The Court of Appeal decision has given a significant boost to lenders over mortgage valuations.
In an important judgment for the mortgage market, The Court has confirmed that the Council of Mortgage Lenders (CML) Handbook does not supersede the Bowerman principle, where a solicitor is duty-bound to report to the lender client on all matters relevant to a valuation.
In the case of Goldsmith Williams Solicitors v E.Surv Limited EWCA Civ 1147 the Court of Appeal found in favour with e.surv, meaning that from this case onwards lenders should expect to receive all relevant valuation information from their legal team.
Georgina Squire, Head of Dispute Resolution at Rosling King LLP said:
“This is a welcome decision for lenders. There is no longer any doubt that the CML Handbook does not preclude the operation of the Bowerman Duty. A solicitor must therefore continue to advise lender clients of any information which may cast doubt on a valuation, or any other ingredient of the lending decision.
“Although the Court of Appeal suggests that the application of the Bowerman Duty is dependent on the terms of the written retainer, in most cases it will be difficult to argue that the Bowerman Duty does not apply.
“Mortgage Express v Bowerman is the Court of Appeal precedent case from the last recession on which my firm acted for the lender. The Master of Rolls gave the leading judgment which endorsed the test set at first instance – namely that any information which comes into the possession of a solicitor acting for a lender which may have a bearing on the lending decision, must be passed across to the lender client – it is not for the solicitor to sift and decide what to tell their client.
“Some have argued that this principle was overridden by the CML Handbook when published after the Bowerman decision. This case at both first instance and now Court of Appeal, has restated the principle that the Bowerman duty remains good.
“This is excellent news for lenders as it clarifies the position and gives them the comfort that their lawyers are passing them all information they hold about a transaction.”
The case is considered unusual as it came about as a contribution claim. The valuers, e.surv, sought a contribution to a payment they had made to a lender from the solicitors on the same transaction under the Civil Liability (Contribution) Act 1978.
e.surv was instructed by a lender to value a Property, but was subsequently sued by the lender for preparing a negligent valuation. That claim ended with e.surv paying the lender a sizeable sum in damages. They then sought a contribution from Goldsmith Williams who had acted as solicitors on the same transaction, on the basis that, if the lender had decided to sue the solicitor, it too would have been found to be in breach of duty and would have had to pay the lender damages.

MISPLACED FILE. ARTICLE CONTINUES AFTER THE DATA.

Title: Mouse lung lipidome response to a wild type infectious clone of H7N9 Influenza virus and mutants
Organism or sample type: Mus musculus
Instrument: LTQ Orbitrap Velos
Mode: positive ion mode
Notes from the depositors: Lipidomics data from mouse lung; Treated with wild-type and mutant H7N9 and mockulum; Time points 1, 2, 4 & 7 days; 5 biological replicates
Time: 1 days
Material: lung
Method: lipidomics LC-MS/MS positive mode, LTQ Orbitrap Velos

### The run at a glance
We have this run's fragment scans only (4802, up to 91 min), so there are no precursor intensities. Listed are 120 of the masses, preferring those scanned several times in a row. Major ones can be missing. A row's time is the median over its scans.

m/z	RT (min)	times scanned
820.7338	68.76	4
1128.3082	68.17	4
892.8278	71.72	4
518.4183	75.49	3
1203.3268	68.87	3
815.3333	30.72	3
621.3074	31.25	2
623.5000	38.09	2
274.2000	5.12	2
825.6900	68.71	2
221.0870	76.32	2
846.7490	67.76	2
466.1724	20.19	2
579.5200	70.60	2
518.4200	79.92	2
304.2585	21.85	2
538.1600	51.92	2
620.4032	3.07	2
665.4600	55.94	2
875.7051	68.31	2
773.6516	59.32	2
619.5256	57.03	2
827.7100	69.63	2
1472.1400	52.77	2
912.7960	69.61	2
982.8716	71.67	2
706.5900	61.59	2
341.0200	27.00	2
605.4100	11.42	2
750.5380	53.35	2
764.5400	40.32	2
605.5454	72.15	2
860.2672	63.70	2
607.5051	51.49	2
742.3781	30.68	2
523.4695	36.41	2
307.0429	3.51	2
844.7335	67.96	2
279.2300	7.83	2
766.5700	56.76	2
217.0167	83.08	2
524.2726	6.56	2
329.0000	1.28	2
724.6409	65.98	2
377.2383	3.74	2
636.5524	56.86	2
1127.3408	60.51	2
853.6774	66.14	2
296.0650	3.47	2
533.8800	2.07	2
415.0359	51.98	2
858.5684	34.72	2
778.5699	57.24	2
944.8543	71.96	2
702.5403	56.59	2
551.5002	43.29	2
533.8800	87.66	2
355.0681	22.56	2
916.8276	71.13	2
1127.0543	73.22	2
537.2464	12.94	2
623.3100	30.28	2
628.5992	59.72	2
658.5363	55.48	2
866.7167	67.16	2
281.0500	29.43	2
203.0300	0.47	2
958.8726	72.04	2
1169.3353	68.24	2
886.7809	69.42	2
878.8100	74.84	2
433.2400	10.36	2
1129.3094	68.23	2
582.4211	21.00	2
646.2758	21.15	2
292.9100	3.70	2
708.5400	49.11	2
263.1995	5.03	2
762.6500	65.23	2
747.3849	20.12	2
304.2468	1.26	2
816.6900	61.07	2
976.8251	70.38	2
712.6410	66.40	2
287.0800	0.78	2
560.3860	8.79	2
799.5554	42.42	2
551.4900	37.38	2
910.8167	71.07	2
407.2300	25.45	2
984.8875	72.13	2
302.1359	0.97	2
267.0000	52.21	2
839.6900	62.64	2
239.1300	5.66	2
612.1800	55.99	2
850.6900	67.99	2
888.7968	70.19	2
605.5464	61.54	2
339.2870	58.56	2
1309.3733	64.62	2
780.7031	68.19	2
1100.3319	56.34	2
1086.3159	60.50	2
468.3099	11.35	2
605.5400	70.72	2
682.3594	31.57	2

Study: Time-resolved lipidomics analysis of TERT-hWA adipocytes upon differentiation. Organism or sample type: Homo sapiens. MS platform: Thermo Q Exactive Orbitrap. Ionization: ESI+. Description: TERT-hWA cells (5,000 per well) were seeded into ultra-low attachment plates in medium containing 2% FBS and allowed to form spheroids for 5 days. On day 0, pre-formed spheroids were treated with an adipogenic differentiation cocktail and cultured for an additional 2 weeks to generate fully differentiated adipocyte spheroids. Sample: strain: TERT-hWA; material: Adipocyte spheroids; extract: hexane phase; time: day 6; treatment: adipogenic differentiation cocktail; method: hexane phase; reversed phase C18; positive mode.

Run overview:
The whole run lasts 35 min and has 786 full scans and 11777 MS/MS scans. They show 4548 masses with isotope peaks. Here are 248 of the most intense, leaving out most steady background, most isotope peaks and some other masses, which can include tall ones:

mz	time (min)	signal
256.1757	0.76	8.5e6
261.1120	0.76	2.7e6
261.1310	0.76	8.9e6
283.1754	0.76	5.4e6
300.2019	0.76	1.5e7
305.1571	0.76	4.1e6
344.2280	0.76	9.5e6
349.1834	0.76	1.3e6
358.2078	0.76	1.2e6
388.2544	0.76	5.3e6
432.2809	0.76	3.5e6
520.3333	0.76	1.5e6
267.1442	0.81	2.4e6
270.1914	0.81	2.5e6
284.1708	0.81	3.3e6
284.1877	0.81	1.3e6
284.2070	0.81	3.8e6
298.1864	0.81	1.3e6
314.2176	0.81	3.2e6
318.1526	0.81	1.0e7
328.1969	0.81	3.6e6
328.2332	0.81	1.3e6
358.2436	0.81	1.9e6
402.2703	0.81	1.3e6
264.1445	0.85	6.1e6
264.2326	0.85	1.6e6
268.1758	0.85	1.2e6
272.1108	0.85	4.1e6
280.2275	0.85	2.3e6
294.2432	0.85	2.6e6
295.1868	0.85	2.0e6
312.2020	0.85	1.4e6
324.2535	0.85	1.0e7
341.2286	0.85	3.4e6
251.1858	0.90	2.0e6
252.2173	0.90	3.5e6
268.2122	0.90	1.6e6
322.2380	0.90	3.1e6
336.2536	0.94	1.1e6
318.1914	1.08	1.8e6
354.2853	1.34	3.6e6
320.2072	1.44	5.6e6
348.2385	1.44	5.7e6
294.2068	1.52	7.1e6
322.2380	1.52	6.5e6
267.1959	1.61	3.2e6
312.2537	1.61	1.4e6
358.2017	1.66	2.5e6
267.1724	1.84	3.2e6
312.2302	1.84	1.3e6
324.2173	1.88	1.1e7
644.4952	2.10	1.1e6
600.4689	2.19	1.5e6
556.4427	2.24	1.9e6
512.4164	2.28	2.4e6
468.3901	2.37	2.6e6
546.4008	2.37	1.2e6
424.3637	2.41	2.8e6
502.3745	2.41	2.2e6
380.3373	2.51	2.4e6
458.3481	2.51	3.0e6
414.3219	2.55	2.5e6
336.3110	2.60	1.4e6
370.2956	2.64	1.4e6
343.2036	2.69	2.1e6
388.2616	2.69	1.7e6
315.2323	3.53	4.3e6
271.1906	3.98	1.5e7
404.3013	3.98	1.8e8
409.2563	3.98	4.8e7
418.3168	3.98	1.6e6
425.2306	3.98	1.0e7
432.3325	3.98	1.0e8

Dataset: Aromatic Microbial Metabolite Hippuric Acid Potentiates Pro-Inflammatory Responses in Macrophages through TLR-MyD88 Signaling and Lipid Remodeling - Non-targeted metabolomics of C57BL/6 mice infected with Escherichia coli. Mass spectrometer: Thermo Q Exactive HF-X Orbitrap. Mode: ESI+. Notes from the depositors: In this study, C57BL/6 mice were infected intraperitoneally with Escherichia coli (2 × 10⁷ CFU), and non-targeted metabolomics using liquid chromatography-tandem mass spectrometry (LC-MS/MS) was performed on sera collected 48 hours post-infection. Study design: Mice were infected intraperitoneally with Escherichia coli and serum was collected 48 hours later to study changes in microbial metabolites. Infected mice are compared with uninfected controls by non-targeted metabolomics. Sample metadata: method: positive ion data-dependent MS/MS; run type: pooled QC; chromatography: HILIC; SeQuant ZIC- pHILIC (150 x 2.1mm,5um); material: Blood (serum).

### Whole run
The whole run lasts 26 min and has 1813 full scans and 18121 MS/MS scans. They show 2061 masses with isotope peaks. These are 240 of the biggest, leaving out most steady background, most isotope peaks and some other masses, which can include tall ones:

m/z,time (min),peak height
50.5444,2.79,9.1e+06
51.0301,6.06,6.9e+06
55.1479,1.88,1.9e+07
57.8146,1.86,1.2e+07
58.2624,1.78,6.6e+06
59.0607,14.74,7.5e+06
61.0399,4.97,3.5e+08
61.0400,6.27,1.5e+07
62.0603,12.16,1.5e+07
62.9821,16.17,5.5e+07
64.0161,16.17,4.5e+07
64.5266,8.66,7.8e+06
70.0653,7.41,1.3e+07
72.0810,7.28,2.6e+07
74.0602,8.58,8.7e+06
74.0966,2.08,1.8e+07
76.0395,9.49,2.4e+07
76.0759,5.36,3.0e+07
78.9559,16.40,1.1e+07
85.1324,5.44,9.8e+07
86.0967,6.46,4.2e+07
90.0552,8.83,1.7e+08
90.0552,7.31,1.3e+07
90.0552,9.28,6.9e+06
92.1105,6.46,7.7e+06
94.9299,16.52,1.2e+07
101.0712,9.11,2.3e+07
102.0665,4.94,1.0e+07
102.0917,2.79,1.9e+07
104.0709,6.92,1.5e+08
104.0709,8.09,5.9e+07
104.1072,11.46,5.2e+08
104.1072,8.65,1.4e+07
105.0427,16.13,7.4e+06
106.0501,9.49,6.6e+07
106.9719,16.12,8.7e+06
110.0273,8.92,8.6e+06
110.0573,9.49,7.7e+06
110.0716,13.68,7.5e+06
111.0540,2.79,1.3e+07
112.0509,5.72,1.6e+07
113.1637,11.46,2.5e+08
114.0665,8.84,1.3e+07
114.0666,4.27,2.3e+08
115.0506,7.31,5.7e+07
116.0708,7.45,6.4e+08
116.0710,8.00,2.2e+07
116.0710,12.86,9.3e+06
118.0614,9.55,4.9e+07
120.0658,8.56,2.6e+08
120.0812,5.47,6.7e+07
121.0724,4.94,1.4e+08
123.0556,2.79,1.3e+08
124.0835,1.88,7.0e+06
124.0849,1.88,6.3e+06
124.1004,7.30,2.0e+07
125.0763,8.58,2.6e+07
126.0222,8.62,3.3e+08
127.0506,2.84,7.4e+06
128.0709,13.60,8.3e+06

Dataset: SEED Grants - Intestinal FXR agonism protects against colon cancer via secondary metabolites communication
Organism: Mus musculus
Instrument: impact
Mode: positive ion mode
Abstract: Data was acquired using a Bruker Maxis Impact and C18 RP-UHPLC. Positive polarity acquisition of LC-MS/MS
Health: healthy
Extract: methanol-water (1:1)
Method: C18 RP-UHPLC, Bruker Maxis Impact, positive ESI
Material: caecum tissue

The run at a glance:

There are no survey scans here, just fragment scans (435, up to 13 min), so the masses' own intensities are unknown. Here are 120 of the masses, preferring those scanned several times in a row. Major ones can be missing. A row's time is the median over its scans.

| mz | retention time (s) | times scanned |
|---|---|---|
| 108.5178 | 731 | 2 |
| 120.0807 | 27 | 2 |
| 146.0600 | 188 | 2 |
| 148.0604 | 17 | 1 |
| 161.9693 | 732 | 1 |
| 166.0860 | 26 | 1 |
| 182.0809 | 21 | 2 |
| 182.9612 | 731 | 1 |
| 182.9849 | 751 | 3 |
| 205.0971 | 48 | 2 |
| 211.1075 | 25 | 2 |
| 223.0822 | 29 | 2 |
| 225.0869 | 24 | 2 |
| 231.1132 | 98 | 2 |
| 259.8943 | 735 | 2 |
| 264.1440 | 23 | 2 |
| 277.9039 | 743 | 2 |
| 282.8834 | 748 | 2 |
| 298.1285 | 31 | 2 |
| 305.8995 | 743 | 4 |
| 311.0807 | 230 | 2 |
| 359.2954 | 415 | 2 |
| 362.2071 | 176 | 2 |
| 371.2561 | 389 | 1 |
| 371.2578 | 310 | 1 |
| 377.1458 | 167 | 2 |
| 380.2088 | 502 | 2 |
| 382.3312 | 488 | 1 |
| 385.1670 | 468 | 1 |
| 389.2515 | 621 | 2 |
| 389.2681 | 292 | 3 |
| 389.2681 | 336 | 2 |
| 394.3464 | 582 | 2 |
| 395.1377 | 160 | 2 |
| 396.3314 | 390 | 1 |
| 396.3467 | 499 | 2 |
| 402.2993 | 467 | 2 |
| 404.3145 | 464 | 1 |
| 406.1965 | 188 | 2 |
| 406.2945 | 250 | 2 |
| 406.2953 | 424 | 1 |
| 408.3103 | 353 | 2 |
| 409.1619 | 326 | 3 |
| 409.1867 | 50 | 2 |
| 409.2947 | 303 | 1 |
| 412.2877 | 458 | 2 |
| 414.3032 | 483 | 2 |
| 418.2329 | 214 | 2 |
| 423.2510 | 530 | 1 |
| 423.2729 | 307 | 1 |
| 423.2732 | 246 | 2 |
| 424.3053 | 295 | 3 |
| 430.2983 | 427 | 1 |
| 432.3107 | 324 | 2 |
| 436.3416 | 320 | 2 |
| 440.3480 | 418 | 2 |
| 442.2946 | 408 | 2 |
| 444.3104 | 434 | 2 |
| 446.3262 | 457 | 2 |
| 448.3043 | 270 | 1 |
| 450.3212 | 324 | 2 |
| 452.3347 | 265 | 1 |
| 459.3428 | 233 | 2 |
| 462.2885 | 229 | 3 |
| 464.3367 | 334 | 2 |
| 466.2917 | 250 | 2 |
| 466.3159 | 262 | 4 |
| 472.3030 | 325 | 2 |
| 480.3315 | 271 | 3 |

e.Surv argued that the solicitor was under a duty to advise the lender in relation to facts discovered by them in the course of investigating title, which a reasonably competent solicitor would realise might have a material bearing on the valuation of the lender’s security, or some other ingredient of the lending decision (the “Bowerman Duty”).
The solicitors argued that they were not under a duty to report facts such as the date of sale and purchase price of the property and their obligations were limited to investigating and reporting on title, save where there was evidence of fraud. They relied on the CML Handbook as the basis of their retainer and argued it was to be read as a “comprehensive and exclusive code” setting out the duties of a solicitor to a lender.
The Court of Appeal considered the scope of the duties of a solicitor when acting for both borrower and lender and recognised that there may, on occasion, be situations were a solicitor faces a potential conflict of duty. However, no such conflict arose in this case.
Lord Justice Patten held:
“The duty to draw the differences between the price and the valuation to the lender’s attention was…a necessary incident of the solicitor’s instructions to investigate and report on title, unless expressly excluded by the terms of the retainer”. In particular, Lord Justice Patten rejected the solicitor’s argument that the CML Handbook was deliberately intended to limit the duty of disclosure to instances of fraud.